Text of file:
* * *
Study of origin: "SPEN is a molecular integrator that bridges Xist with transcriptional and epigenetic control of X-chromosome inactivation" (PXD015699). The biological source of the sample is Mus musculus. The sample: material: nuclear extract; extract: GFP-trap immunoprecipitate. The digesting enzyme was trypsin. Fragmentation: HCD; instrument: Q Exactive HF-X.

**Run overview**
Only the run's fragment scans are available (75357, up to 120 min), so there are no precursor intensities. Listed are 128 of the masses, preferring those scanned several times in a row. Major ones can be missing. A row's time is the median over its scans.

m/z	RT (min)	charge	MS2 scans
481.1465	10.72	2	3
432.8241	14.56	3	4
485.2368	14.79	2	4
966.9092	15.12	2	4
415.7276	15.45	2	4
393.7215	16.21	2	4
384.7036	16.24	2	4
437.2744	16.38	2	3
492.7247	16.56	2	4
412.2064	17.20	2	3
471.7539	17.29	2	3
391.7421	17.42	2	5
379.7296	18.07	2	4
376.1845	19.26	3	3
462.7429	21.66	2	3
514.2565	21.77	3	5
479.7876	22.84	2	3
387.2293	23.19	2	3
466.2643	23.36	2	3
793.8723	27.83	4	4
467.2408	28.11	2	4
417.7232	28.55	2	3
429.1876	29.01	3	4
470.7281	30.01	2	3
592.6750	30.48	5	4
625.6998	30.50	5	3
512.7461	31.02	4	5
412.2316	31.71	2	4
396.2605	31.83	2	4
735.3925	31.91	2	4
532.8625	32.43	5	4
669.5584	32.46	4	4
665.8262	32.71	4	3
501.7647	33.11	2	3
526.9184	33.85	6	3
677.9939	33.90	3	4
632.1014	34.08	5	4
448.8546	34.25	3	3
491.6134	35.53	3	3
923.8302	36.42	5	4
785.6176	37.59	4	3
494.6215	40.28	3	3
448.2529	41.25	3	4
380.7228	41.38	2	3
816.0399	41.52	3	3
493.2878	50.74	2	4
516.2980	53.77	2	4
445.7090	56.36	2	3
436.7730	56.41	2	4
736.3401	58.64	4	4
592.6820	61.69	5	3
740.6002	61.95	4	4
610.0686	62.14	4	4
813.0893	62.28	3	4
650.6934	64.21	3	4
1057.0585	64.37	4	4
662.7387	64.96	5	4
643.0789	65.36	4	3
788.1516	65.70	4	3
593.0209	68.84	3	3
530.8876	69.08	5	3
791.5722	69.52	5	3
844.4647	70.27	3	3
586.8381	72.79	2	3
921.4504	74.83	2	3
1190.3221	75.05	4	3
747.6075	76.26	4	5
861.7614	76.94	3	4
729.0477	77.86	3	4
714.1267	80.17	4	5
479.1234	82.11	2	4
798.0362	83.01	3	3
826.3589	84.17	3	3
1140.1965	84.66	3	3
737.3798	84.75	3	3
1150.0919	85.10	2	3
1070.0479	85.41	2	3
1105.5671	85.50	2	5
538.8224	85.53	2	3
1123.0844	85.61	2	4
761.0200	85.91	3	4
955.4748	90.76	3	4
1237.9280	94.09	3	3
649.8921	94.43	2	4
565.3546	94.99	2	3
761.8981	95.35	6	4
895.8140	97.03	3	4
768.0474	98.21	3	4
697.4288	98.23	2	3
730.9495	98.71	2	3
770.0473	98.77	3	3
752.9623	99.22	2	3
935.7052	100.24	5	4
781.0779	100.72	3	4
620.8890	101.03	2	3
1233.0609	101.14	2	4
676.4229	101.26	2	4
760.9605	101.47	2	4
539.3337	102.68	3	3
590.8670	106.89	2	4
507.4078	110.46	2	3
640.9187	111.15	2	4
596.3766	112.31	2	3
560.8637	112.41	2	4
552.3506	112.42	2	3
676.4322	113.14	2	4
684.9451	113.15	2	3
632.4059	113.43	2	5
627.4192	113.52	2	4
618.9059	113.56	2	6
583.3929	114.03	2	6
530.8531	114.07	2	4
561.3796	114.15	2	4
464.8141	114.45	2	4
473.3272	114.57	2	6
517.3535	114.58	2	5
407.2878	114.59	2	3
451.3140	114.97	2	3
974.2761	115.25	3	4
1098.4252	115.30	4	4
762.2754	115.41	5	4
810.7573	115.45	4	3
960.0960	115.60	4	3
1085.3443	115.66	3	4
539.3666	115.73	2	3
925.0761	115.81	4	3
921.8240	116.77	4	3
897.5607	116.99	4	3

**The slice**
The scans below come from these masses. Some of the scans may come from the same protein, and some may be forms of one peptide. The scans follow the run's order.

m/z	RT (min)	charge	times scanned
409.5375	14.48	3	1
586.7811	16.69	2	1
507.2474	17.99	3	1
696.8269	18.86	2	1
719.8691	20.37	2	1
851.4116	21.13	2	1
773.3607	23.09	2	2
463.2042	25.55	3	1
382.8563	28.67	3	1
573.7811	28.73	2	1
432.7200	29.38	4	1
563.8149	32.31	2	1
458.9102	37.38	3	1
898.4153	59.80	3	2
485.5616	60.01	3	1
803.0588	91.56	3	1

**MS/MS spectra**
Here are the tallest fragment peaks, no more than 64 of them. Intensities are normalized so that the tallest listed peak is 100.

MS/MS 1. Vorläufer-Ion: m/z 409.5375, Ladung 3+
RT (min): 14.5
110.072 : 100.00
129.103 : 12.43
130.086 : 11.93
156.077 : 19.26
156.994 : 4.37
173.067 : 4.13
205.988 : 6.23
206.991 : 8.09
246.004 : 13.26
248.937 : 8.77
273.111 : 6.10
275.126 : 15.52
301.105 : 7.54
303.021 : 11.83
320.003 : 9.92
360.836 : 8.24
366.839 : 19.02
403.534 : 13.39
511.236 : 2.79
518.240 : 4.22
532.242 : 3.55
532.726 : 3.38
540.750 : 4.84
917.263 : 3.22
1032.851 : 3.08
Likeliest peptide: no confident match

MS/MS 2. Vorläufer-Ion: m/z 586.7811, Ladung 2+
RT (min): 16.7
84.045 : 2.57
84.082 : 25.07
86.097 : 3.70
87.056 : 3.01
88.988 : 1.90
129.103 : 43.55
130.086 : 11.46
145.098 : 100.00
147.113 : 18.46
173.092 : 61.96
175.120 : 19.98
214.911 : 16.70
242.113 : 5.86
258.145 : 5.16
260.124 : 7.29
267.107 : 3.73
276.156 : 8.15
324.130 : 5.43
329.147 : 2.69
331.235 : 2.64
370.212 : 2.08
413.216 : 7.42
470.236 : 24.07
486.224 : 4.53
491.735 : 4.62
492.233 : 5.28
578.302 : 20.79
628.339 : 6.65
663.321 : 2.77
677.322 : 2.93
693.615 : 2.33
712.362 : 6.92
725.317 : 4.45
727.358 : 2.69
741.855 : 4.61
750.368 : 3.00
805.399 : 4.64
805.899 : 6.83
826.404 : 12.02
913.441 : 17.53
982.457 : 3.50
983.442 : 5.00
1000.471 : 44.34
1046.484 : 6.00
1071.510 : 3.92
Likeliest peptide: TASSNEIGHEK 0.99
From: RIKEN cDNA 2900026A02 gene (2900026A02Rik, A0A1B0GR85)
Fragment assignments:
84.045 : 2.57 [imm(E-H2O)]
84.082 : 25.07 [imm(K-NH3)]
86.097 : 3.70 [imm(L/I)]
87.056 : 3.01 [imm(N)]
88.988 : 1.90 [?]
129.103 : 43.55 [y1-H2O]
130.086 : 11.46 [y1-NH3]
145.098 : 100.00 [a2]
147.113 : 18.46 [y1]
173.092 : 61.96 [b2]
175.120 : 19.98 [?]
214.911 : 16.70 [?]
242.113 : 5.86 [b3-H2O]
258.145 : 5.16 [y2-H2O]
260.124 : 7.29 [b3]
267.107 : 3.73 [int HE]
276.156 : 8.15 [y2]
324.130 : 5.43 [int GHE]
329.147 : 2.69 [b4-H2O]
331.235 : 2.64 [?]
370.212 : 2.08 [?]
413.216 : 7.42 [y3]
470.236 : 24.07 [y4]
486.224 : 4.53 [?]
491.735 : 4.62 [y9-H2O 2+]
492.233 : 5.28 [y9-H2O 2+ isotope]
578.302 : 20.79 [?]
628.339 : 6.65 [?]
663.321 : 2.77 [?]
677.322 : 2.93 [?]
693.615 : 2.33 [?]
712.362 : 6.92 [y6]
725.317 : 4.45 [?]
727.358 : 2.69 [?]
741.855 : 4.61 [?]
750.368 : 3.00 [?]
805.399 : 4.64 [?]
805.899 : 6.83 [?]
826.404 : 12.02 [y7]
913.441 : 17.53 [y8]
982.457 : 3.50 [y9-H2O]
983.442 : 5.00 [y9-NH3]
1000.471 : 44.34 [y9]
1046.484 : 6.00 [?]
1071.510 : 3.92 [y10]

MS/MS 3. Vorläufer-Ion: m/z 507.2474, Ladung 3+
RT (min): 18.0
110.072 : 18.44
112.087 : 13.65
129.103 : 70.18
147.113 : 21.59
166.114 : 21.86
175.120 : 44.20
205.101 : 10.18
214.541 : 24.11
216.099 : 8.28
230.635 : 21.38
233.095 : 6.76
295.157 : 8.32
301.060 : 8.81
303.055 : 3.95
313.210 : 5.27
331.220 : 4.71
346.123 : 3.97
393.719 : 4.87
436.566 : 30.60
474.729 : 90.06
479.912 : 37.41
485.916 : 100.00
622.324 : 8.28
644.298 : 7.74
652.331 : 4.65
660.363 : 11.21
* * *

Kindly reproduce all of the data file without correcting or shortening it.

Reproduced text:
Study of origin: "SPEN is a molecular integrator that bridges Xist with transcriptional and epigenetic control of X-chromosome inactivation" (PXD015699). The biological source of the sample is Mus musculus. The sample: material: nuclear extract; extract: GFP-trap immunoprecipitate. The digesting enzyme was trypsin. Fragmentation: HCD; instrument: Q Exactive HF-X.

**Run overview**
Only the run's fragment scans are available (75357, up to 120 min), so there are no precursor intensities. Listed are 128 of the masses, preferring those scanned several times in a row. Major ones can be missing. A row's time is the median over its scans.

m/z	RT (min)	charge	MS2 scans
481.1465	10.72	2	3
432.8241	14.56	3	4
485.2368	14.79	2	4
966.9092	15.12	2	4
415.7276	15.45	2	4
393.7215	16.21	2	4
384.7036	16.24	2	4
437.2744	16.38	2	3
492.7247	16.56	2	4
412.2064	17.20	2	3
471.7539	17.29	2	3
391.7421	17.42	2	5
379.7296	18.07	2	4
376.1845	19.26	3	3
462.7429	21.66	2	3
514.2565	21.77	3	5
479.7876	22.84	2	3
387.2293	23.19	2	3
466.2643	23.36	2	3
793.8723	27.83	4	4
467.2408	28.11	2	4
417.7232	28.55	2	3
429.1876	29.01	3	4
470.7281	30.01	2	3
592.6750	30.48	5	4
625.6998	30.50	5	3
512.7461	31.02	4	5
412.2316	31.71	2	4
396.2605	31.83	2	4
735.3925	31.91	2	4
532.8625	32.43	5	4
669.5584	32.46	4	4
665.8262	32.71	4	3
501.7647	33.11	2	3
526.9184	33.85	6	3
677.9939	33.90	3	4
632.1014	34.08	5	4
448.8546	34.25	3	3
491.6134	35.53	3	3
923.8302	36.42	5	4
785.6176	37.59	4	3
494.6215	40.28	3	3
448.2529	41.25	3	4
380.7228	41.38	2	3
816.0399	41.52	3	3
493.2878	50.74	2	4
516.2980	53.77	2	4
445.7090	56.36	2	3
436.7730	56.41	2	4
736.3401	58.64	4	4
592.6820	61.69	5	3
740.6002	61.95	4	4
610.0686	62.14	4	4
813.0893	62.28	3	4
650.6934	64.21	3	4
1057.0585	64.37	4	4
662.7387	64.96	5	4
643.0789	65.36	4	3
788.1516	65.70	4	3
593.0209	68.84	3	3
530.8876	69.08	5	3
791.5722	69.52	5	3
844.4647	70.27	3	3
586.8381	72.79	2	3
921.4504	74.83	2	3
1190.3221	75.05	4	3
747.6075	76.26	4	5
861.7614	76.94	3	4
729.0477	77.86	3	4
714.1267	80.17	4	5
479.1234	82.11	2	4
798.0362	83.01	3	3
826.3589	84.17	3	3
1140.1965	84.66	3	3
737.3798	84.75	3	3
1150.0919	85.10	2	3
1070.0479	85.41	2	3
1105.5671	85.50	2	5
538.8224	85.53	2	3
1123.0844	85.61	2	4
761.0200	85.91	3	4
955.4748	90.76	3	4
1237.9280	94.09	3	3
649.8921	94.43	2	4
565.3546	94.99	2	3
761.8981	95.35	6	4
895.8140	97.03	3	4
768.0474	98.21	3	4
697.4288	98.23	2	3
730.9495	98.71	2	3
770.0473	98.77	3	3
752.9623	99.22	2	3
935.7052	100.24	5	4
781.0779	100.72	3	4
620.8890	101.03	2	3
1233.0609	101.14	2	4
676.4229	101.26	2	4
760.9605	101.47	2	4
539.3337	102.68	3	3
590.8670	106.89	2	4
507.4078	110.46	2	3
640.9187	111.15	2	4
596.3766	112.31	2	3
560.8637	112.41	2	4
552.3506	112.42	2	3
676.4322	113.14	2	4
684.9451	113.15	2	3
632.4059	113.43	2	5
627.4192	113.52	2	4
618.9059	113.56	2	6
583.3929	114.03	2	6
530.8531	114.07	2	4
561.3796	114.15	2	4
464.8141	114.45	2	4
473.3272	114.57	2	6
517.3535	114.58	2	5
407.2878	114.59	2	3
451.3140	114.97	2	3
974.2761	115.25	3	4
1098.4252	115.30	4	4
762.2754	115.41	5	4
810.7573	115.45	4	3
960.0960	115.60	4	3
1085.3443	115.66	3	4
539.3666	115.73	2	3
925.0761	115.81	4	3
921.8240	116.77	4	3
897.5607	116.99	4	3

**The slice**
The scans below come from these masses. Some of the scans may come from the same protein, and some may be forms of one peptide. The scans follow the run's order.

m/z	RT (min)	charge	times scanned
409.5375	14.48	3	1
586.7811	16.69	2	1
507.2474	17.99	3	1
696.8269	18.86	2	1
719.8691	20.37	2	1
851.4116	21.13	2	1
773.3607	23.09	2	2
463.2042	25.55	3	1
382.8563	28.67	3	1
573.7811	28.73	2	1
432.7200	29.38	4	1
563.8149	32.31	2	1
458.9102	37.38	3	1
898.4153	59.80	3	2
485.5616	60.01	3	1
803.0588	91.56	3	1

**MS/MS spectra**
Here are the tallest fragment peaks, no more than 64 of them. Intensities are normalized so that the tallest listed peak is 100.

MS/MS 1. Vorläufer-Ion: m/z 409.5375, Ladung 3+
RT (min): 14.5
110.072 : 100.00
129.103 : 12.43
130.086 : 11.93
156.077 : 19.26
156.994 : 4.37
173.067 : 4.13
205.988 : 6.23
206.991 : 8.09
246.004 : 13.26
248.937 : 8.77
273.111 : 6.10
275.126 : 15.52
301.105 : 7.54
303.021 : 11.83
320.003 : 9.92
360.836 : 8.24
366.839 : 19.02
403.534 : 13.39
511.236 : 2.79
518.240 : 4.22
532.242 : 3.55
532.726 : 3.38
540.750 : 4.84
917.263 : 3.22
1032.851 : 3.08
Likeliest peptide: no confident match

MS/MS 2. Vorläufer-Ion: m/z 586.7811, Ladung 2+
RT (min): 16.7
84.045 : 2.57
84.082 : 25.07
86.097 : 3.70
87.056 : 3.01
88.988 : 1.90
129.103 : 43.55
130.086 : 11.46
145.098 : 100.00
147.113 : 18.46
173.092 : 61.96
175.120 : 19.98
214.911 : 16.70
242.113 : 5.86
258.145 : 5.16
260.124 : 7.29
267.107 : 3.73
276.156 : 8.15
324.130 : 5.43
329.147 : 2.69
331.235 : 2.64
370.212 : 2.08
413.216 : 7.42
470.236 : 24.07
486.224 : 4.53
491.735 : 4.62
492.233 : 5.28
578.302 : 20.79
628.339 : 6.65
663.321 : 2.77
677.322 : 2.93
693.615 : 2.33
712.362 : 6.92
725.317 : 4.45
727.358 : 2.69
741.855 : 4.61
750.368 : 3.00
805.399 : 4.64
805.899 : 6.83
826.404 : 12.02
913.441 : 17.53
982.457 : 3.50
983.442 : 5.00
1000.471 : 44.34
1046.484 : 6.00
1071.510 : 3.92
Likeliest peptide: TASSNEIGHEK 0.99
From: RIKEN cDNA 2900026A02 gene (2900026A02Rik, A0A1B0GR85)
Fragment assignments:
84.045 : 2.57 [imm(E-H2O)]
84.082 : 25.07 [imm(K-NH3)]
86.097 : 3.70 [imm(L/I)]
87.056 : 3.01 [imm(N)]
88.988 : 1.90 [?]
129.103 : 43.55 [y1-H2O]
130.086 : 11.46 [y1-NH3]
145.098 : 100.00 [a2]
147.113 : 18.46 [y1]
173.092 : 61.96 [b2]
175.120 : 19.98 [?]
214.911 : 16.70 [?]
242.113 : 5.86 [b3-H2O]
258.145 : 5.16 [y2-H2O]
260.124 : 7.29 [b3]
267.107 : 3.73 [int HE]
276.156 : 8.15 [y2]
324.130 : 5.43 [int GHE]
329.147 : 2.69 [b4-H2O]
331.235 : 2.64 [?]
370.212 : 2.08 [?]
413.216 : 7.42 [y3]
470.236 : 24.07 [y4]
486.224 : 4.53 [?]
491.735 : 4.62 [y9-H2O 2+]
492.233 : 5.28 [y9-H2O 2+ isotope]
578.302 : 20.79 [?]
628.339 : 6.65 [?]
663.321 : 2.77 [?]
677.322 : 2.93 [?]
693.615 : 2.33 [?]
712.362 : 6.92 [y6]
725.317 : 4.45 [?]
727.358 : 2.69 [?]
741.855 : 4.61 [?]
750.368 : 3.00 [?]
805.399 : 4.64 [?]
805.899 : 6.83 [?]
826.404 : 12.02 [y7]
913.441 : 17.53 [y8]
982.457 : 3.50 [y9-H2O]
983.442 : 5.00 [y9-NH3]
1000.471 : 44.34 [y9]
1046.484 : 6.00 [?]
1071.510 : 3.92 [y10]

MS/MS 3. Vorläufer-Ion: m/z 507.2474, Ladung 3+
RT (min): 18.0
110.072 : 18.44
112.087 : 13.65
129.103 : 70.18
147.113 : 21.59
166.114 : 21.86
175.120 : 44.20
205.101 : 10.18
214.541 : 24.11
216.099 : 8.28
230.635 : 21.38
233.095 : 6.76
295.157 : 8.32
301.060 : 8.81
303.055 : 3.95
313.210 : 5.27
331.220 : 4.71
346.123 : 3.97
393.719 : 4.87
436.566 : 30.60
474.729 : 90.06
479.912 : 37.41
485.916 : 100.00
622.324 : 8.28
644.298 : 7.74
652.331 : 4.65
660.363 : 11.21